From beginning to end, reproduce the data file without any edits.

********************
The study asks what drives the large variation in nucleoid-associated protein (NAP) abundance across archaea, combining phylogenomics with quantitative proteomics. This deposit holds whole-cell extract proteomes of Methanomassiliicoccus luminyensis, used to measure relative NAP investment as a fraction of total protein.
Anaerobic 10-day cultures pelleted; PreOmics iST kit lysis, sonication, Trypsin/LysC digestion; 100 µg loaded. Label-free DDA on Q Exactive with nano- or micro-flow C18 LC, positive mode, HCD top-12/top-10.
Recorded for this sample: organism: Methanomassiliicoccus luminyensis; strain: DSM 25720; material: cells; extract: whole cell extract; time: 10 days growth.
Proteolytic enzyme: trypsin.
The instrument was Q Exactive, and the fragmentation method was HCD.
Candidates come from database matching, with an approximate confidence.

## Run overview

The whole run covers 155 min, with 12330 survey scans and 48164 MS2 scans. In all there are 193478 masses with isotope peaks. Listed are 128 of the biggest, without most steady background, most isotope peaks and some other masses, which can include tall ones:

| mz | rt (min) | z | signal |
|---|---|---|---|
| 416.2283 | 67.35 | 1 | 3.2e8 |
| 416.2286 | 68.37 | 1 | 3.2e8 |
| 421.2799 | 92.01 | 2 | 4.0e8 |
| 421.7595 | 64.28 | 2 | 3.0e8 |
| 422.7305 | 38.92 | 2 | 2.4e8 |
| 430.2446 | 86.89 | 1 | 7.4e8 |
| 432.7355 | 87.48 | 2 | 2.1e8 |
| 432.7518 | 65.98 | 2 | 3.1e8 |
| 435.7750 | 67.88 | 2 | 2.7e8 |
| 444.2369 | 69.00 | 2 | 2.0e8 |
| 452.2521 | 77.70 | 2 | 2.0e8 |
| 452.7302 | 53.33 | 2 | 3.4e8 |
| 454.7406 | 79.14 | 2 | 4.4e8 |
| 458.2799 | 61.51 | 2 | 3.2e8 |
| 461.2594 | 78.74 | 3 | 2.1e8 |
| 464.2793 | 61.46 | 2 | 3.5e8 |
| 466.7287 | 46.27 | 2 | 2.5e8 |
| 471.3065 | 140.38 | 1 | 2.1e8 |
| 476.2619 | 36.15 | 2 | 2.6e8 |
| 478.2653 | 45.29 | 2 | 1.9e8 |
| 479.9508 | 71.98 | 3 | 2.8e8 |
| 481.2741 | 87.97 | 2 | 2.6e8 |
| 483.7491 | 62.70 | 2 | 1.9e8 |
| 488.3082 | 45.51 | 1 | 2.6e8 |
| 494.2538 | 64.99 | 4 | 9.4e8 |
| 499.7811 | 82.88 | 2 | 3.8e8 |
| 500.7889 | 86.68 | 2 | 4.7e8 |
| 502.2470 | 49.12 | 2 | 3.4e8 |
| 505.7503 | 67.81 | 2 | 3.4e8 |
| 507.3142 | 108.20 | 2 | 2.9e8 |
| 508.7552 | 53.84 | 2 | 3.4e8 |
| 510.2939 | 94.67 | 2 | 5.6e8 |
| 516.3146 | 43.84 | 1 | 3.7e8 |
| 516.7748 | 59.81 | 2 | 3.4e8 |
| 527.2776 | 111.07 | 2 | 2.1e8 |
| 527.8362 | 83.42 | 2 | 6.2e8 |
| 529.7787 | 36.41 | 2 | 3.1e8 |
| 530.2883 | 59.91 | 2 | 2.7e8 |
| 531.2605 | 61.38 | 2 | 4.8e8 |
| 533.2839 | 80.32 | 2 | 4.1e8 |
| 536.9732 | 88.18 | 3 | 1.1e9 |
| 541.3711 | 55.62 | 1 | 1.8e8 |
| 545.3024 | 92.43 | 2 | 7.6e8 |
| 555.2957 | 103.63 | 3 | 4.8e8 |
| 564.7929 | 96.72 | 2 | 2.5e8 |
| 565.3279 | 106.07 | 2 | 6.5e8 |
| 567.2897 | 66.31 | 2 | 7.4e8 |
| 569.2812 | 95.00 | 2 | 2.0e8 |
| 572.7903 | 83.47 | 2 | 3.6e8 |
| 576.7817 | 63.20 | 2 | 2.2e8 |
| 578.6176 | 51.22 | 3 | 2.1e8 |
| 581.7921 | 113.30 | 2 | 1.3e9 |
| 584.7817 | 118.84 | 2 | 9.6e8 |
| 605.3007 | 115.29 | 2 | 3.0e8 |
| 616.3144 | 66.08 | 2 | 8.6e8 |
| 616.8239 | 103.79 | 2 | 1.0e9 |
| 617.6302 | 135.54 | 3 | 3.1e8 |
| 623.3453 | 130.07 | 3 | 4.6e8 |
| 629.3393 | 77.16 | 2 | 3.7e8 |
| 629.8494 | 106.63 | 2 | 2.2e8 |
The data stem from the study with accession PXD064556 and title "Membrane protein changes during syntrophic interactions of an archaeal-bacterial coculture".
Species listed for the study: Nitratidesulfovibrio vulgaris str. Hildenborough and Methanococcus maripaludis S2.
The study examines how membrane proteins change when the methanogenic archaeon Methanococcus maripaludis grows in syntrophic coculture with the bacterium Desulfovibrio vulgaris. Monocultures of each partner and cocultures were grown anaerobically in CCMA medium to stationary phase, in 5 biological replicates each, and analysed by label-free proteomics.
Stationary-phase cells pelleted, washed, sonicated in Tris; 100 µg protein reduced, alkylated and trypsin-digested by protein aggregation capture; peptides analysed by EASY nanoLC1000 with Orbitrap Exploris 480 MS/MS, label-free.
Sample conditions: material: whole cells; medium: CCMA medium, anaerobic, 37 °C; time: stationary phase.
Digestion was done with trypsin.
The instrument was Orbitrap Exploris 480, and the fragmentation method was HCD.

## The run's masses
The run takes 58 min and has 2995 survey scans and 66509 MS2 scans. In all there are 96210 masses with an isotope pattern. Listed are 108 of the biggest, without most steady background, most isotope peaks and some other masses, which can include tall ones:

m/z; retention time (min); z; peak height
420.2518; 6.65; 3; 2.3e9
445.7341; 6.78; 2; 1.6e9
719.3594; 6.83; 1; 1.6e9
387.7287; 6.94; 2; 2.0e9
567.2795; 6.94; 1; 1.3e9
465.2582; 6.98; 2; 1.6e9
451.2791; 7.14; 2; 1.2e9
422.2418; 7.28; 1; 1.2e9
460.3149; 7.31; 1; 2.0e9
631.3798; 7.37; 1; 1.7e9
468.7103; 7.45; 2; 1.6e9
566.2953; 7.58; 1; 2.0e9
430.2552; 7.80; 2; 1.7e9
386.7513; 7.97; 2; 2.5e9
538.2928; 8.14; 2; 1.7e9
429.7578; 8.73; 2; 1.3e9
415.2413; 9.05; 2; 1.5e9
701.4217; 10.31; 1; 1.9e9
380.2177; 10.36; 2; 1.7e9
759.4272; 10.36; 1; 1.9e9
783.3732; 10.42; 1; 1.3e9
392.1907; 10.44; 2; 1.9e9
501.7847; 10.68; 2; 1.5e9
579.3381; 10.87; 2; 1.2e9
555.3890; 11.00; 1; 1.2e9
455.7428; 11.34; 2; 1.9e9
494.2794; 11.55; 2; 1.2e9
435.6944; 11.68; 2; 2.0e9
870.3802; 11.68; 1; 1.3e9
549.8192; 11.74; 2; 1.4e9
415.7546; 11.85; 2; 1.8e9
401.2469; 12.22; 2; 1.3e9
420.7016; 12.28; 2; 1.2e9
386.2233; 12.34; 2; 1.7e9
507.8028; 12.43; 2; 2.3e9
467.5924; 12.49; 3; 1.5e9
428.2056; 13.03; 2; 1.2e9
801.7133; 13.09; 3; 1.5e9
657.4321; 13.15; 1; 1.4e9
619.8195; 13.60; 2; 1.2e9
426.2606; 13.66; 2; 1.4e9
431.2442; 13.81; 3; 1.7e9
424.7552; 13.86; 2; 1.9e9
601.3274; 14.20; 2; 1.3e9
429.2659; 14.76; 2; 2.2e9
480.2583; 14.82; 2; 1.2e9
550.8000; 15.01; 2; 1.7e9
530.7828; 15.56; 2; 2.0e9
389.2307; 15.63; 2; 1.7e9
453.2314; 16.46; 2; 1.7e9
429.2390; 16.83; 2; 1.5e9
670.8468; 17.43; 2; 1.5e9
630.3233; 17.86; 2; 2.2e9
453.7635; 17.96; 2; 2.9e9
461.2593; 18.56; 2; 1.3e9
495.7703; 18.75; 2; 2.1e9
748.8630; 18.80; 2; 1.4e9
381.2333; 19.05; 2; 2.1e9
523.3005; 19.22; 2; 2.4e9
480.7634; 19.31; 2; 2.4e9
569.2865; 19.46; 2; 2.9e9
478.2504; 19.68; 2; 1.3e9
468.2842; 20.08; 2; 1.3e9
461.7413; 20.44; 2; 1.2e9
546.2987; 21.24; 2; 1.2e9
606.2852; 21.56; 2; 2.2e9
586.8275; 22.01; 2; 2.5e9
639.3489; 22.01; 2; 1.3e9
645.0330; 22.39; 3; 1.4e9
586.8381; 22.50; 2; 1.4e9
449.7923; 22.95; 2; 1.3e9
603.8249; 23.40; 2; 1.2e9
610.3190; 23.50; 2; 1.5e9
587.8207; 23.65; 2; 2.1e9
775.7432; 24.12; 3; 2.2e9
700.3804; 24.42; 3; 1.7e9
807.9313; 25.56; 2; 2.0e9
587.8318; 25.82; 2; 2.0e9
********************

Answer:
The study asks what drives the large variation in nucleoid-associated protein (NAP) abundance across archaea, combining phylogenomics with quantitative proteomics. This deposit holds whole-cell extract proteomes of Methanomassiliicoccus luminyensis, used to measure relative NAP investment as a fraction of total protein.
Anaerobic 10-day cultures pelleted; PreOmics iST kit lysis, sonication, Trypsin/LysC digestion; 100 µg loaded. Label-free DDA on Q Exactive with nano- or micro-flow C18 LC, positive mode, HCD top-12/top-10.
Recorded for this sample: organism: Methanomassiliicoccus luminyensis; strain: DSM 25720; material: cells; extract: whole cell extract; time: 10 days growth.
Proteolytic enzyme: trypsin.
The instrument was Q Exactive, and the fragmentation method was HCD.
Candidates come from database matching, with an approximate confidence.

## Run overview

The whole run covers 155 min, with 12330 survey scans and 48164 MS2 scans. In all there are 193478 masses with isotope peaks. Listed are 128 of the biggest, without most steady background, most isotope peaks and some other masses, which can include tall ones:

| mz | rt (min) | z | signal |
|---|---|---|---|
| 416.2283 | 67.35 | 1 | 3.2e8 |
| 416.2286 | 68.37 | 1 | 3.2e8 |
| 421.2799 | 92.01 | 2 | 4.0e8 |
| 421.7595 | 64.28 | 2 | 3.0e8 |
| 422.7305 | 38.92 | 2 | 2.4e8 |
| 430.2446 | 86.89 | 1 | 7.4e8 |
| 432.7355 | 87.48 | 2 | 2.1e8 |
| 432.7518 | 65.98 | 2 | 3.1e8 |
| 435.7750 | 67.88 | 2 | 2.7e8 |
| 444.2369 | 69.00 | 2 | 2.0e8 |
| 452.2521 | 77.70 | 2 | 2.0e8 |
| 452.7302 | 53.33 | 2 | 3.4e8 |
| 454.7406 | 79.14 | 2 | 4.4e8 |
| 458.2799 | 61.51 | 2 | 3.2e8 |
| 461.2594 | 78.74 | 3 | 2.1e8 |
| 464.2793 | 61.46 | 2 | 3.5e8 |
| 466.7287 | 46.27 | 2 | 2.5e8 |
| 471.3065 | 140.38 | 1 | 2.1e8 |
| 476.2619 | 36.15 | 2 | 2.6e8 |
| 478.2653 | 45.29 | 2 | 1.9e8 |
| 479.9508 | 71.98 | 3 | 2.8e8 |
| 481.2741 | 87.97 | 2 | 2.6e8 |
| 483.7491 | 62.70 | 2 | 1.9e8 |
| 488.3082 | 45.51 | 1 | 2.6e8 |
| 494.2538 | 64.99 | 4 | 9.4e8 |
| 499.7811 | 82.88 | 2 | 3.8e8 |
| 500.7889 | 86.68 | 2 | 4.7e8 |
| 502.2470 | 49.12 | 2 | 3.4e8 |
| 505.7503 | 67.81 | 2 | 3.4e8 |
| 507.3142 | 108.20 | 2 | 2.9e8 |
| 508.7552 | 53.84 | 2 | 3.4e8 |
| 510.2939 | 94.67 | 2 | 5.6e8 |
| 516.3146 | 43.84 | 1 | 3.7e8 |
| 516.7748 | 59.81 | 2 | 3.4e8 |
| 527.2776 | 111.07 | 2 | 2.1e8 |
| 527.8362 | 83.42 | 2 | 6.2e8 |
| 529.7787 | 36.41 | 2 | 3.1e8 |
| 530.2883 | 59.91 | 2 | 2.7e8 |
| 531.2605 | 61.38 | 2 | 4.8e8 |
| 533.2839 | 80.32 | 2 | 4.1e8 |
| 536.9732 | 88.18 | 3 | 1.1e9 |
| 541.3711 | 55.62 | 1 | 1.8e8 |
| 545.3024 | 92.43 | 2 | 7.6e8 |
| 555.2957 | 103.63 | 3 | 4.8e8 |
| 564.7929 | 96.72 | 2 | 2.5e8 |
| 565.3279 | 106.07 | 2 | 6.5e8 |
| 567.2897 | 66.31 | 2 | 7.4e8 |
| 569.2812 | 95.00 | 2 | 2.0e8 |
| 572.7903 | 83.47 | 2 | 3.6e8 |
| 576.7817 | 63.20 | 2 | 2.2e8 |
| 578.6176 | 51.22 | 3 | 2.1e8 |
| 581.7921 | 113.30 | 2 | 1.3e9 |
| 584.7817 | 118.84 | 2 | 9.6e8 |
| 605.3007 | 115.29 | 2 | 3.0e8 |
| 616.3144 | 66.08 | 2 | 8.6e8 |
| 616.8239 | 103.79 | 2 | 1.0e9 |
| 617.6302 | 135.54 | 3 | 3.1e8 |
| 623.3453 | 130.07 | 3 | 4.6e8 |
| 629.3393 | 77.16 | 2 | 3.7e8 |
| 629.8494 | 106.63 | 2 | 2.2e8 |
The data stem from the study with accession PXD064556 and title "Membrane protein changes during syntrophic interactions of an archaeal-bacterial coculture".
Species listed for the study: Nitratidesulfovibrio vulgaris str. Hildenborough and Methanococcus maripaludis S2.
The study examines how membrane proteins change when the methanogenic archaeon Methanococcus maripaludis grows in syntrophic coculture with the bacterium Desulfovibrio vulgaris. Monocultures of each partner and cocultures were grown anaerobically in CCMA medium to stationary phase, in 5 biological replicates each, and analysed by label-free proteomics.
Stationary-phase cells pelleted, washed, sonicated in Tris; 100 µg protein reduced, alkylated and trypsin-digested by protein aggregation capture; peptides analysed by EASY nanoLC1000 with Orbitrap Exploris 480 MS/MS, label-free.
Sample conditions: material: whole cells; medium: CCMA medium, anaerobic, 37 °C; time: stationary phase.
Digestion was done with trypsin.
The instrument was Orbitrap Exploris 480, and the fragmentation method was HCD.

## The run's masses
The run takes 58 min and has 2995 survey scans and 66509 MS2 scans. In all there are 96210 masses with an isotope pattern. Listed are 108 of the biggest, without most steady background, most isotope peaks and some other masses, which can include tall ones:

m/z; retention time (min); z; peak height
420.2518; 6.65; 3; 2.3e9
445.7341; 6.78; 2; 1.6e9
719.3594; 6.83; 1; 1.6e9
387.7287; 6.94; 2; 2.0e9
567.2795; 6.94; 1; 1.3e9
465.2582; 6.98; 2; 1.6e9
451.2791; 7.14; 2; 1.2e9
422.2418; 7.28; 1; 1.2e9
460.3149; 7.31; 1; 2.0e9
631.3798; 7.37; 1; 1.7e9
468.7103; 7.45; 2; 1.6e9
566.2953; 7.58; 1; 2.0e9
430.2552; 7.80; 2; 1.7e9
386.7513; 7.97; 2; 2.5e9
538.2928; 8.14; 2; 1.7e9
429.7578; 8.73; 2; 1.3e9
415.2413; 9.05; 2; 1.5e9
701.4217; 10.31; 1; 1.9e9
380.2177; 10.36; 2; 1.7e9
759.4272; 10.36; 1; 1.9e9
783.3732; 10.42; 1; 1.3e9
392.1907; 10.44; 2; 1.9e9
501.7847; 10.68; 2; 1.5e9
579.3381; 10.87; 2; 1.2e9
555.3890; 11.00; 1; 1.2e9
455.7428; 11.34; 2; 1.9e9
494.2794; 11.55; 2; 1.2e9
435.6944; 11.68; 2; 2.0e9
870.3802; 11.68; 1; 1.3e9
549.8192; 11.74; 2; 1.4e9
415.7546; 11.85; 2; 1.8e9
401.2469; 12.22; 2; 1.3e9
420.7016; 12.28; 2; 1.2e9
386.2233; 12.34; 2; 1.7e9
507.8028; 12.43; 2; 2.3e9
467.5924; 12.49; 3; 1.5e9
428.2056; 13.03; 2; 1.2e9
801.7133; 13.09; 3; 1.5e9
657.4321; 13.15; 1; 1.4e9
619.8195; 13.60; 2; 1.2e9
426.2606; 13.66; 2; 1.4e9
431.2442; 13.81; 3; 1.7e9
424.7552; 13.86; 2; 1.9e9
601.3274; 14.20; 2; 1.3e9
429.2659; 14.76; 2; 2.2e9
480.2583; 14.82; 2; 1.2e9
550.8000; 15.01; 2; 1.7e9
530.7828; 15.56; 2; 2.0e9
389.2307; 15.63; 2; 1.7e9
453.2314; 16.46; 2; 1.7e9
429.2390; 16.83; 2; 1.5e9
670.8468; 17.43; 2; 1.5e9
630.3233; 17.86; 2; 2.2e9
453.7635; 17.96; 2; 2.9e9
461.2593; 18.56; 2; 1.3e9
495.7703; 18.75; 2; 2.1e9
748.8630; 18.80; 2; 1.4e9
381.2333; 19.05; 2; 2.1e9
523.3005; 19.22; 2; 2.4e9
480.7634; 19.31; 2; 2.4e9
569.2865; 19.46; 2; 2.9e9
478.2504; 19.68; 2; 1.3e9
468.2842; 20.08; 2; 1.3e9
461.7413; 20.44; 2; 1.2e9
546.2987; 21.24; 2; 1.2e9
606.2852; 21.56; 2; 2.2e9
586.8275; 22.01; 2; 2.5e9
639.3489; 22.01; 2; 1.3e9
645.0330; 22.39; 3; 1.4e9
586.8381; 22.50; 2; 1.4e9
449.7923; 22.95; 2; 1.3e9
603.8249; 23.40; 2; 1.2e9
610.3190; 23.50; 2; 1.5e9
587.8207; 23.65; 2; 2.1e9
775.7432; 24.12; 3; 2.2e9
700.3804; 24.42; 3; 1.7e9
807.9313; 25.56; 2; 2.0e9
587.8318; 25.82; 2; 2.0e9